Now, I’m far from being an expert on ancient Native American culture, but I thought the historical parts well done, the village life vividly painted as I looked at it through Deer Tracks’ eyes. The concept of Two-Spirit people had been foreign to me, but I think I gained a lot of insight into that subject matter from this book. The most intense scenes happened within the historical setting, including the really ghastly and sickeningly horrific narration of how the cursed figurine which is mentioned in the blurb came into being. Also, I thought the idea of reincarnation particularly well-done here, mostly because neither Ray nor his folks freak out on the notion that he might be a reborn spirit (or rather, two, in his case)–it’s part of their culture, and they simply accept it. In that regard, Angus is a stroke of luck for Ray–Angus’s family history is full of ghost-seers and mediums, and Angus is familiar enough with Ray’s cultural background that he doesn’t bat a lash at Ray’s visions.

On the other hand, I found the characterizations weak throughout, even Ray, from whose point of view the story is told. I learned much about his visions, fears and cultural origins, but very little about him as a person. I’d have been particularly interested in how being a Two-Spirit affected him in the context of the modern world, in the perception of his environment, but nothing. He’s what he is, and then the visions and culture took over. Angus was even less worked out even though he’s one of the most interesting characters I’ve ever come across. A gay black man with Native American ancestry who comes from a family of “witches” (for lack of a better word) and is now a professor of Anthropology, specializing in ancient Native American culture? It hardly gets more complex than that. But he remained flat, merely something of a stooge for Ray. Same for the villains, Lazy Duck and Lenhetter–cardboard props rather than living, breathing beings.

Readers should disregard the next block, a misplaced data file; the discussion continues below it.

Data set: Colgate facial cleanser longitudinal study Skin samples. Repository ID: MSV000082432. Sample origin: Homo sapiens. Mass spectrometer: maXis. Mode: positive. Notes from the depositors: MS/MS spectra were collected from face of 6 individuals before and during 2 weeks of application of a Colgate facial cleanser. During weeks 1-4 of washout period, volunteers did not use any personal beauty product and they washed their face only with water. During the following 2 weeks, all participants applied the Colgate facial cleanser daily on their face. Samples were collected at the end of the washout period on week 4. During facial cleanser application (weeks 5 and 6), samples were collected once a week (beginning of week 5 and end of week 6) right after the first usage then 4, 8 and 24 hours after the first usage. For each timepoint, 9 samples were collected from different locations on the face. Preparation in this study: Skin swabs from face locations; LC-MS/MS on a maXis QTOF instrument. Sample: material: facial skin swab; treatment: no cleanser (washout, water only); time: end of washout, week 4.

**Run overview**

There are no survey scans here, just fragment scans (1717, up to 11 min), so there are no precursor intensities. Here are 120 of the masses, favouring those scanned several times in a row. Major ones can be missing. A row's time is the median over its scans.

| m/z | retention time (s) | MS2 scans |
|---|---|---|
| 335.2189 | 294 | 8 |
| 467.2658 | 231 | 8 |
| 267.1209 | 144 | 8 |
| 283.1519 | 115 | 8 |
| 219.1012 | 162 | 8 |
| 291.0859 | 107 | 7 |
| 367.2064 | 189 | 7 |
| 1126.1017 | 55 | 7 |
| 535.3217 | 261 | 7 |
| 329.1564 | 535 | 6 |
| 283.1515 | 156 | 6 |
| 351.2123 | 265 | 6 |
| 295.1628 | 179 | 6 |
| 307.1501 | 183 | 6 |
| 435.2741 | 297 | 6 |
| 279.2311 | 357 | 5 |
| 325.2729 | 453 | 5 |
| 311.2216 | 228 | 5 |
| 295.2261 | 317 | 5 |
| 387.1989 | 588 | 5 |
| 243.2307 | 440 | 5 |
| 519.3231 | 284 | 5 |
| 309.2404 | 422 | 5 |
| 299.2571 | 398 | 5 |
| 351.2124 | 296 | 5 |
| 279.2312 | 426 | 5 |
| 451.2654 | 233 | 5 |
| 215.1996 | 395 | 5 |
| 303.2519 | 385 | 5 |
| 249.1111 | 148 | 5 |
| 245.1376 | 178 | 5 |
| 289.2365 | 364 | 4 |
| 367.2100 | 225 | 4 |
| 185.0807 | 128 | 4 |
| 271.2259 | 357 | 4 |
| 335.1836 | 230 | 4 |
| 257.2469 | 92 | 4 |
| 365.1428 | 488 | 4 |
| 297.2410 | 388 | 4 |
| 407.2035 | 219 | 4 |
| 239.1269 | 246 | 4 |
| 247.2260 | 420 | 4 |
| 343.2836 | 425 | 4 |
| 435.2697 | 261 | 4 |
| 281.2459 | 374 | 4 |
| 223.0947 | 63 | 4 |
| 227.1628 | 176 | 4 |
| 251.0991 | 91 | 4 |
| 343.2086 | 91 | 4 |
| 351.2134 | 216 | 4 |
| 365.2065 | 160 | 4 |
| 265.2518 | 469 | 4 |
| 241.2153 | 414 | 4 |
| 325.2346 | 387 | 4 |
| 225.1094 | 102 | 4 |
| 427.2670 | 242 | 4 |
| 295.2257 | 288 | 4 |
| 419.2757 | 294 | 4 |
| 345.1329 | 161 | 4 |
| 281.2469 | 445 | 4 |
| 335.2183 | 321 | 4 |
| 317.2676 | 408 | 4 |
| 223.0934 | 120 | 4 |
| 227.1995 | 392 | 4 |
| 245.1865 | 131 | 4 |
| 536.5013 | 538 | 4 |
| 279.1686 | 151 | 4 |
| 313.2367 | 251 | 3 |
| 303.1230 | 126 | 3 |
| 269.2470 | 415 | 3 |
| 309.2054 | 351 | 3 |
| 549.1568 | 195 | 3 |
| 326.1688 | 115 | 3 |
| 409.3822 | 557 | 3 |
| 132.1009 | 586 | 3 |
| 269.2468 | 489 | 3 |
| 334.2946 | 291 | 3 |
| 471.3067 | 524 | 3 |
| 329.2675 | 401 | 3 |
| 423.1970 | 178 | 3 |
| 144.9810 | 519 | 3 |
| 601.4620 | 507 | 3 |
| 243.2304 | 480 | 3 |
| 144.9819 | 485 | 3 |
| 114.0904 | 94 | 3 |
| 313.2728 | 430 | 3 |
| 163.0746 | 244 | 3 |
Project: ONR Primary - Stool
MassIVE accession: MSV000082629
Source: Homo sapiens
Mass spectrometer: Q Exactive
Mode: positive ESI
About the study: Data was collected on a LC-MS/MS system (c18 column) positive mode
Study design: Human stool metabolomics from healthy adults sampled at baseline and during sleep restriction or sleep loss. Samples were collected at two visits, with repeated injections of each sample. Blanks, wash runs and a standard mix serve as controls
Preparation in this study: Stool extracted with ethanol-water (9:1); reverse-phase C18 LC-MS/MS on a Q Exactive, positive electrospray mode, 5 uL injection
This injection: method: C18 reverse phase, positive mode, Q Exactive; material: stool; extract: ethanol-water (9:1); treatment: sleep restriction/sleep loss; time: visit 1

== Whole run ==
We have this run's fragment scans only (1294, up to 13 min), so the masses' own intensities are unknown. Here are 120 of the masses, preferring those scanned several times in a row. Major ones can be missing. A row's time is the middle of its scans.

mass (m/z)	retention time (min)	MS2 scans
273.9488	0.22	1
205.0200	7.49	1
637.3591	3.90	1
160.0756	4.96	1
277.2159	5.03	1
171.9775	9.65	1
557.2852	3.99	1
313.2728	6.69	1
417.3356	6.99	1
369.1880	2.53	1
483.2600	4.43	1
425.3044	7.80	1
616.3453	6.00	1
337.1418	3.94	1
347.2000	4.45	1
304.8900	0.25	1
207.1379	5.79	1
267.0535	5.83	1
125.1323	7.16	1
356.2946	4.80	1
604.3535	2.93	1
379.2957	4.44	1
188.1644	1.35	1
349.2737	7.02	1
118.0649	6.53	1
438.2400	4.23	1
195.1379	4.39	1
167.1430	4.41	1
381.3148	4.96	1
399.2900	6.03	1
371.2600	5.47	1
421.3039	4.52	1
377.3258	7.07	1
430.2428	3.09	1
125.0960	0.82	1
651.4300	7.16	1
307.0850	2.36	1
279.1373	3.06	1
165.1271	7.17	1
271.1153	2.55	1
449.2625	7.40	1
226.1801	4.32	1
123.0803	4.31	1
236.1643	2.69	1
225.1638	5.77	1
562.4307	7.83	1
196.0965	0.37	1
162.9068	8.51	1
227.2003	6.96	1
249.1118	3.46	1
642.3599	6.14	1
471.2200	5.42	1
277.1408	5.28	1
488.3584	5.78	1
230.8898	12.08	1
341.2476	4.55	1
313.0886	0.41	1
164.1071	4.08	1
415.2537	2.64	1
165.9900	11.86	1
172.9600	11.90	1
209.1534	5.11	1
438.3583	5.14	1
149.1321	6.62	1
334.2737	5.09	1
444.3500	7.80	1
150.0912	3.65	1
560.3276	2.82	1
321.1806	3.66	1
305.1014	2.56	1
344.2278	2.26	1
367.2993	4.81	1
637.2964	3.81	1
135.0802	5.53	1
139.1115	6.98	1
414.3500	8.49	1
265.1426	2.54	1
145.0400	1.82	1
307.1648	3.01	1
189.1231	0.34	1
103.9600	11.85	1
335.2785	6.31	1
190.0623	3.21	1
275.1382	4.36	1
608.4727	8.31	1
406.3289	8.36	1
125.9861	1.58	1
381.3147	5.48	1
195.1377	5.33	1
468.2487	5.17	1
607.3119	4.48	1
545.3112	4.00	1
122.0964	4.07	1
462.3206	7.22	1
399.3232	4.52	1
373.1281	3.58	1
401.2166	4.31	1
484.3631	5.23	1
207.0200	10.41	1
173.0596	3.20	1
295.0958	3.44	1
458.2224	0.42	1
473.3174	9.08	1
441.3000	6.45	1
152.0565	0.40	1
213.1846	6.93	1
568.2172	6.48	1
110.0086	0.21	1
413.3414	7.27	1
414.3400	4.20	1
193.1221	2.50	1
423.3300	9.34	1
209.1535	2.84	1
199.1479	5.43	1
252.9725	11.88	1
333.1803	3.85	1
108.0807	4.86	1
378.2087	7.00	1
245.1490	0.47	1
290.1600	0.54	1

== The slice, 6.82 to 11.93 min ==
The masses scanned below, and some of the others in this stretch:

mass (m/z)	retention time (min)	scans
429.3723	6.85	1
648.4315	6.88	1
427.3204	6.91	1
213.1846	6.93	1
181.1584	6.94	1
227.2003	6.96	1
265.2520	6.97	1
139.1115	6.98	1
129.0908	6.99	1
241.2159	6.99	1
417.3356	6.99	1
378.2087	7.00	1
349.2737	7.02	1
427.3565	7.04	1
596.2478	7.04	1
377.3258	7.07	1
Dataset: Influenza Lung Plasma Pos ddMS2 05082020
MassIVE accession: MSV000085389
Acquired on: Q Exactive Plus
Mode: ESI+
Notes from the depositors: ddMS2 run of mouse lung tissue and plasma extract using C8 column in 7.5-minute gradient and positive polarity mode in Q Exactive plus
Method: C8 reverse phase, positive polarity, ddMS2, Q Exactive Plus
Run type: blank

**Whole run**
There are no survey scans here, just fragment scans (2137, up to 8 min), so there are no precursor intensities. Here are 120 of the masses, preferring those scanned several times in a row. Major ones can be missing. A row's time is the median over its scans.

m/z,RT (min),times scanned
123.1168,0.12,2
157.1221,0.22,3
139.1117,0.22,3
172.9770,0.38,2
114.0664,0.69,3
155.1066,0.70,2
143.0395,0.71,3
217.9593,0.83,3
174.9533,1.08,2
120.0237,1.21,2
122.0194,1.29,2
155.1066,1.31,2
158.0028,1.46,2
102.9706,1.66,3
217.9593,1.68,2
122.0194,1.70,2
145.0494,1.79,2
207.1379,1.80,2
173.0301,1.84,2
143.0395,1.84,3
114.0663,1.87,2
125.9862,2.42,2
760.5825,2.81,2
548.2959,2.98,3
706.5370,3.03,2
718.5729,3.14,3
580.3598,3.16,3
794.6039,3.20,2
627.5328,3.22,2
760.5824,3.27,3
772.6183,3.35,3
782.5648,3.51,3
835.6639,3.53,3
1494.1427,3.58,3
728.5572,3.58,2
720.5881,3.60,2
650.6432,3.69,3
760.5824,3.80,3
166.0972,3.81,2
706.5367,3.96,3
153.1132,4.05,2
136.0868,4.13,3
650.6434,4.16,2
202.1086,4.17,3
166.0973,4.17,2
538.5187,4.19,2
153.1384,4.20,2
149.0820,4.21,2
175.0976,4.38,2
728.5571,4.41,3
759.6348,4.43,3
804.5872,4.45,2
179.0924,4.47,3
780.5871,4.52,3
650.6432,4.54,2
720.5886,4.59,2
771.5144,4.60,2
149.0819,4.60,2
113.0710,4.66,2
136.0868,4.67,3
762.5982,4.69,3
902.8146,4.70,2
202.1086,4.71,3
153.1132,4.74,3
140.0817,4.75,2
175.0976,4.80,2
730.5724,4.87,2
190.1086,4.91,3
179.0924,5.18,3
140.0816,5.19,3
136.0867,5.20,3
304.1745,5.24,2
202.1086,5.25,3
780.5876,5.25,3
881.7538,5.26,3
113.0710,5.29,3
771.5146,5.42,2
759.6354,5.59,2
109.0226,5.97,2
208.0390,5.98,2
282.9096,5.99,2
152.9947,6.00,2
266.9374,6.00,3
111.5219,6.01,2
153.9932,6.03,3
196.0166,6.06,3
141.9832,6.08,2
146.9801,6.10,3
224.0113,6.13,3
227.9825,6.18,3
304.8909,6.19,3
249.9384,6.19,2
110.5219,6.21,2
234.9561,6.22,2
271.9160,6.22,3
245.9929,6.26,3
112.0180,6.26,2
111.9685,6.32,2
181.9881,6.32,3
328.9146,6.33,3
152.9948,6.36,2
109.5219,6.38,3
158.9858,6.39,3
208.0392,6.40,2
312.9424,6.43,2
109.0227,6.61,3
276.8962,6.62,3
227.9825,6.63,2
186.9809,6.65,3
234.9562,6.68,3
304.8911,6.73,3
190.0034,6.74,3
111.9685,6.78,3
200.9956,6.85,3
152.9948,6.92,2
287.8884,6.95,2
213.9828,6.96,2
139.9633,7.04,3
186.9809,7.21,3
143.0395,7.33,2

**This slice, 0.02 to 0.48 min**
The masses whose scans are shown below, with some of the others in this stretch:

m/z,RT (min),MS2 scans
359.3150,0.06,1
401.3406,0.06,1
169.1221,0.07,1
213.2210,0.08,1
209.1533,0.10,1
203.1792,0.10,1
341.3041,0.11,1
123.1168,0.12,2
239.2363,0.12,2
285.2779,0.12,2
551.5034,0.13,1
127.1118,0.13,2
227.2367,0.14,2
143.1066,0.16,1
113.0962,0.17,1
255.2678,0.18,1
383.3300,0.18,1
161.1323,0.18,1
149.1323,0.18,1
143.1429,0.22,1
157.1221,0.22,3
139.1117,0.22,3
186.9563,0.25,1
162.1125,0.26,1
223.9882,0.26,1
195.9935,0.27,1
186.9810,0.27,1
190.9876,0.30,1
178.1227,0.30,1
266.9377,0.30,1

Even though I found the concept of this book interesting and even though parts of it kept me riveted to the pages, I couldn’t really warm up to the story for what I perceived as lack of emotional depth in the narrative. Maybe what I criticize here was intentional on the author’s part; after all, there were several references to how Native Americans don’t think it proper to show emotion. Again, I’m not an expert on that matter.

This is certainly an unusual story both in its concept and subject matter and its protagonists. Not a romance, and definitely not for the faint at heart. Recommended with reservations.

Author

Aside from owls, I love all kinds of birds, particularly the odd ones. Also dogs, Queen (the band), motorbikes and books.